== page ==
Last Edited by Syxpack on Jan 08, 2015 9:04 PM
      83 posts
      Jan 09, 2015
      4:34 PM Thanks Syxpack. I’m the same way. My Dad knew the details, but he passed on 2009 and the rest of my family who knew of it are also gone. I think your right, that it was either right at or close to the Dille property.

    • Carolyn says:

      My mother’s first husband was one of the two civilians on board. He was a field engineer for General Electric. I have a couple of the original newspaper articles, one from Dayton and the other from their hometown in NH. His death left my mother a widow with two small children, including a 4 month old.

  17. John Knodr says:


    I’m trying to remember what kind of plane it was that we walked into the nose of whenever Dad took our guests and family to Wright Patterson in the 50’s and 60’s. Dad loves his planes. That huge plane was always fun. What was it? Is there a picture?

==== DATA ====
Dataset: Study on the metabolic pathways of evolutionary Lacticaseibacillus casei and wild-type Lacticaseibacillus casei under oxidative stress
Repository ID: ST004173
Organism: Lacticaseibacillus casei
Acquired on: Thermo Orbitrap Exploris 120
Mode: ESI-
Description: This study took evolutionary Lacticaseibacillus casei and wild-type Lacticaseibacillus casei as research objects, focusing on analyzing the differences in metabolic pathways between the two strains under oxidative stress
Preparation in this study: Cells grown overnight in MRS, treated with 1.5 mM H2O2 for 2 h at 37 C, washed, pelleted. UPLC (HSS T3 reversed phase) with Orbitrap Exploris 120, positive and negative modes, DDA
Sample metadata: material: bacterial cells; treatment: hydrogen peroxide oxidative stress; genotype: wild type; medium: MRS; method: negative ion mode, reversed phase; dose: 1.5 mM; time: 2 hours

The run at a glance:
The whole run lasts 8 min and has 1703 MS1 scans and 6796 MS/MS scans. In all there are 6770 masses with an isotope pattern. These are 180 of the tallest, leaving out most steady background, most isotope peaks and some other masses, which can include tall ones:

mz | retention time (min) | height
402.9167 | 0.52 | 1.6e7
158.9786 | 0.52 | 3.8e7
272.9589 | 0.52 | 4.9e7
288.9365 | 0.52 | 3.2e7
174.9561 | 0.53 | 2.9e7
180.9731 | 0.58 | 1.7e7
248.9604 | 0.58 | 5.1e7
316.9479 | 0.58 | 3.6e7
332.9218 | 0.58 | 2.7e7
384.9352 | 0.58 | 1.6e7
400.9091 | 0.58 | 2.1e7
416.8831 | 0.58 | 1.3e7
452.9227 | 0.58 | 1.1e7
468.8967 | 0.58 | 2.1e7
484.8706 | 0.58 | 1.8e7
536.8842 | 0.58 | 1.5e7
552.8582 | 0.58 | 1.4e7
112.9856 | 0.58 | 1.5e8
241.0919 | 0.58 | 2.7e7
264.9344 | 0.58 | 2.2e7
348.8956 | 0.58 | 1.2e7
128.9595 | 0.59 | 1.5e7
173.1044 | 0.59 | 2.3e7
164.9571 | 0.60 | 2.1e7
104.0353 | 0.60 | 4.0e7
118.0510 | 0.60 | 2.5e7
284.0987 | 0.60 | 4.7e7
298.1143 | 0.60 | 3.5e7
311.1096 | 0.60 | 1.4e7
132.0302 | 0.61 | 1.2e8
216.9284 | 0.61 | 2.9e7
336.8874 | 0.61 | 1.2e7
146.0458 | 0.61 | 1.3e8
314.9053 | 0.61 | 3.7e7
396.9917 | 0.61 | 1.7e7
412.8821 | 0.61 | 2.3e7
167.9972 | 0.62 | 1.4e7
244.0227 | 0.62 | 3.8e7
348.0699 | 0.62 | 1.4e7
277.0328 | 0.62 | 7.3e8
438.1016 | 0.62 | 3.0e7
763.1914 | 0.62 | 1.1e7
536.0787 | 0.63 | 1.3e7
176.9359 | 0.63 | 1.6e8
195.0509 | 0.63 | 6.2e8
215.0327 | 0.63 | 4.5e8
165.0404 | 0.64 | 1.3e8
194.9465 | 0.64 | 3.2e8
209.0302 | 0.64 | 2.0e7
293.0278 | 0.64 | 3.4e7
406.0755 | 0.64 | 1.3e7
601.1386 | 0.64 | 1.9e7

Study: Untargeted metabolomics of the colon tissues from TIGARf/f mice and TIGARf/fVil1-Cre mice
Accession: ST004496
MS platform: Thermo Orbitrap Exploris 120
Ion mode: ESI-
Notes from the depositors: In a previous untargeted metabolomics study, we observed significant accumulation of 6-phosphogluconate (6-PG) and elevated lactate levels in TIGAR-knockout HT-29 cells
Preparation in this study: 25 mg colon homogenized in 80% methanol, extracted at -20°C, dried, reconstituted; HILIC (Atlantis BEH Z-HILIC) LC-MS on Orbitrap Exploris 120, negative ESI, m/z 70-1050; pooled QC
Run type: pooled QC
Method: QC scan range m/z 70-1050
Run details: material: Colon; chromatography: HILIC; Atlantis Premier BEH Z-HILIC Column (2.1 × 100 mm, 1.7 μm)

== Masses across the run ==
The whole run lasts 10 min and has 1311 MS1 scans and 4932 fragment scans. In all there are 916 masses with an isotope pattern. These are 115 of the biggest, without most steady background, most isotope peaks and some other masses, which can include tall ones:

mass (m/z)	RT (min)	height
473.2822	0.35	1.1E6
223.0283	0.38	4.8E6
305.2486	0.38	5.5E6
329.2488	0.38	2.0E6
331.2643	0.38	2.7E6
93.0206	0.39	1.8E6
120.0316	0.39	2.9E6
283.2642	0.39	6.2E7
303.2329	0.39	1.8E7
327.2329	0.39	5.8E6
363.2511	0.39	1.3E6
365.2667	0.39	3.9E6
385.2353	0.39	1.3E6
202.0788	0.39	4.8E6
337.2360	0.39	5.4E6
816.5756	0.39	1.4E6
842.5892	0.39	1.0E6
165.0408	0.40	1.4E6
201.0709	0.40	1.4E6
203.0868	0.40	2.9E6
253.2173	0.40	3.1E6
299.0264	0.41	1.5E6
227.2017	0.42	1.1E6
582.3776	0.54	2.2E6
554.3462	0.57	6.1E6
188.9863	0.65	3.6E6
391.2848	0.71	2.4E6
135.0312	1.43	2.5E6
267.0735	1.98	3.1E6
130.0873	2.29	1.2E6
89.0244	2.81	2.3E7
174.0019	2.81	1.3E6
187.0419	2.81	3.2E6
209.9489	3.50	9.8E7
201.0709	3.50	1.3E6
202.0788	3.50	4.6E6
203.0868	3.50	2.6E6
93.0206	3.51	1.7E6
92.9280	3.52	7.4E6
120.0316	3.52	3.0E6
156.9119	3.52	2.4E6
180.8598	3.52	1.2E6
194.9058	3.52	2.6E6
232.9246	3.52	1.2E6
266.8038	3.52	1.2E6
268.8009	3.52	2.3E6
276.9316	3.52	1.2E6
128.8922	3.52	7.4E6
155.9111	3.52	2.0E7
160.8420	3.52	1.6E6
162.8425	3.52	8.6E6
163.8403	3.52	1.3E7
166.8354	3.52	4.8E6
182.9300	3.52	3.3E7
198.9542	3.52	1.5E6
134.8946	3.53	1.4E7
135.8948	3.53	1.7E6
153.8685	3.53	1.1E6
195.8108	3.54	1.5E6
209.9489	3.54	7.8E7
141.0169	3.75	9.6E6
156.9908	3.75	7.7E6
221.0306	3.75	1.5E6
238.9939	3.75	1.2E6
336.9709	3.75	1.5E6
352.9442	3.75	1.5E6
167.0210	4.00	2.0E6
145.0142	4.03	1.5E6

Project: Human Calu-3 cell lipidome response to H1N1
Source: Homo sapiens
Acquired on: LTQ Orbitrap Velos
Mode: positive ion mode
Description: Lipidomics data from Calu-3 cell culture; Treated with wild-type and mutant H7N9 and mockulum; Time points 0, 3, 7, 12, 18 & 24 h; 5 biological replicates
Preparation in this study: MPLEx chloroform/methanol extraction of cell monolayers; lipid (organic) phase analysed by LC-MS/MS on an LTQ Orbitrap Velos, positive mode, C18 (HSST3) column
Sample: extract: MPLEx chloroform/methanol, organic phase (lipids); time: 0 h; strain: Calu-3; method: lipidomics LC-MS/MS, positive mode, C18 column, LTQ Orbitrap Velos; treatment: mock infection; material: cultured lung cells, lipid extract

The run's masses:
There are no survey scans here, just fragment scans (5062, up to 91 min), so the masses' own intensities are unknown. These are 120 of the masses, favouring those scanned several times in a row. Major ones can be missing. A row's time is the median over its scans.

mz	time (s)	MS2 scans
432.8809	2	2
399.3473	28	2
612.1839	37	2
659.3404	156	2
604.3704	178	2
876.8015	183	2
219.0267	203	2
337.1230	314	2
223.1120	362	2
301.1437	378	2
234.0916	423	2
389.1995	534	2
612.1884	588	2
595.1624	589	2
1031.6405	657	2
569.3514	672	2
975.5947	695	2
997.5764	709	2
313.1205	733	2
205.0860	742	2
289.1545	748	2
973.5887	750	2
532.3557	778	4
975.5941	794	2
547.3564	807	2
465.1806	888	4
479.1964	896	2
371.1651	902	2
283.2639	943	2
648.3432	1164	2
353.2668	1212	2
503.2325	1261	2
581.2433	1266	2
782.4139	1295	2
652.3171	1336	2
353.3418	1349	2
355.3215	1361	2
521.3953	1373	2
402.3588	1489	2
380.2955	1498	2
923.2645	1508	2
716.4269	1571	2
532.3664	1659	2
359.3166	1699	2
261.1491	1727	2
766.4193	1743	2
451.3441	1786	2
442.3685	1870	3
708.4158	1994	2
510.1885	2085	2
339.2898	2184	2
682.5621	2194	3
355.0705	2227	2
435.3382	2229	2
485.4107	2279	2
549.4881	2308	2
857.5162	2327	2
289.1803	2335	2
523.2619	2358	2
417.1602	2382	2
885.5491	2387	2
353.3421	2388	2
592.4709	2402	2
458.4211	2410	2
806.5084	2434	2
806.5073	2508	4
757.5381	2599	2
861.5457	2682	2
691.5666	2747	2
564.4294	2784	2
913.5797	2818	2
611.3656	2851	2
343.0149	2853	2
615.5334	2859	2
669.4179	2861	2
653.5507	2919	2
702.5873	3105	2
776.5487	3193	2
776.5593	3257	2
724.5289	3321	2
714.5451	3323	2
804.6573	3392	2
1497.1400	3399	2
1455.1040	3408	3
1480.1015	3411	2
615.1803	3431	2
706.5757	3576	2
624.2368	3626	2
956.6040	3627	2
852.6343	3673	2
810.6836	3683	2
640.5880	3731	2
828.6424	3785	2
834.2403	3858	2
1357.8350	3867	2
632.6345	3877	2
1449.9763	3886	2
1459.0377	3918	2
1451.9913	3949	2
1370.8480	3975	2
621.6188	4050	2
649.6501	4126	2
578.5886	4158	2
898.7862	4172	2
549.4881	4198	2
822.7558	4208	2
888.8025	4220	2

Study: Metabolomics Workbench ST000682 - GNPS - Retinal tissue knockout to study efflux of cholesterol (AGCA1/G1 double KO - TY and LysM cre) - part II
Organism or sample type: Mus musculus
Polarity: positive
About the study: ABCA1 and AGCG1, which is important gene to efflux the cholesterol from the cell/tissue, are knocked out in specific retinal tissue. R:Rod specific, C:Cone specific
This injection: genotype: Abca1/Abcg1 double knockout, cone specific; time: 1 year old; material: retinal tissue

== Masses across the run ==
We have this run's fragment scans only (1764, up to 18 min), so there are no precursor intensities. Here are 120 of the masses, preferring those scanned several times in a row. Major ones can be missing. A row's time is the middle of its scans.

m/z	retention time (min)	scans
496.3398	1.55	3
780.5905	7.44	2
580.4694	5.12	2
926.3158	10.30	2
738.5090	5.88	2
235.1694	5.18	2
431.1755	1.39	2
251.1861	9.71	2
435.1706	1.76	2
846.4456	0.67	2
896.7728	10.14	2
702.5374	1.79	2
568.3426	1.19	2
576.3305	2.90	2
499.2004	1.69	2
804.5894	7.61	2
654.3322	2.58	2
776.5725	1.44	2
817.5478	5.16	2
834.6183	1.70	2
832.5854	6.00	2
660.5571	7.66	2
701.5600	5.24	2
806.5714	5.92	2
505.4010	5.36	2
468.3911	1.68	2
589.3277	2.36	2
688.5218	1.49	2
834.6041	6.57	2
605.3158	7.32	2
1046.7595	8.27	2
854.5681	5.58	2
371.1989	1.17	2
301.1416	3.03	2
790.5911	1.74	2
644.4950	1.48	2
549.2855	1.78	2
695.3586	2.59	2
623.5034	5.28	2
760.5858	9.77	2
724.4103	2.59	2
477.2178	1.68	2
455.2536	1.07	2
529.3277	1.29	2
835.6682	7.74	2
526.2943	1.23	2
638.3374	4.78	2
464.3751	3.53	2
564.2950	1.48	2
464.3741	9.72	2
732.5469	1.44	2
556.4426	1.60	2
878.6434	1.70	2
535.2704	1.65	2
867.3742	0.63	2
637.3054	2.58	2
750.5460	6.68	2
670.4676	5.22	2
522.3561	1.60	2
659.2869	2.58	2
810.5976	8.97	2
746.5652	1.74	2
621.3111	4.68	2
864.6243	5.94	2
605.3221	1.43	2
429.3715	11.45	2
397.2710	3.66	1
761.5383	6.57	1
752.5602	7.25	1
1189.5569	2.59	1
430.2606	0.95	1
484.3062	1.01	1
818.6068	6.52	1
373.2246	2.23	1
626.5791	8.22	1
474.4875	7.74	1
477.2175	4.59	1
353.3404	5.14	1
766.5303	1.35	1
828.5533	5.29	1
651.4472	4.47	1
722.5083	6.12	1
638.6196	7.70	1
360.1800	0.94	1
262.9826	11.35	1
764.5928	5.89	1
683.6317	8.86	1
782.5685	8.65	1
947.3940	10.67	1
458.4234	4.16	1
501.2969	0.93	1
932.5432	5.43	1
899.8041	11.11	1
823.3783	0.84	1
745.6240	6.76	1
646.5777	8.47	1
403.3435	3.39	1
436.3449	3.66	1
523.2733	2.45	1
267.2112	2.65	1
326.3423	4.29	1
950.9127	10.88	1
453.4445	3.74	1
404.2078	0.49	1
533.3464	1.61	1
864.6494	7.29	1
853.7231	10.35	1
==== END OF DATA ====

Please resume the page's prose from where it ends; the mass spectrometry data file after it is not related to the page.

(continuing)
John, now 65

    • Francis U. says:

      I believe it was a B-29 that is still on display at the NMUSAF, minus the aft section of the airframe

  18. Noah Andrews says:


    I’m hoping to find some information about a plane crash that occurred in 1943. Two planes crashed into each other during some kind of training mission. The only name I have is a First Lieutenant Edwin Shurman.

    Any information would be great

    Thank you

  19. Andy says:

    Hi, researching a crash that happened on April 3, 1954 just north of Darke-Montgomery County Line Rd just outside Phillipsburg. My great aunt has a newspaper clipping from the Dayton Daily News about it. (It’s her farm). Apparently at least one person ejected and the government came came out to clean it up.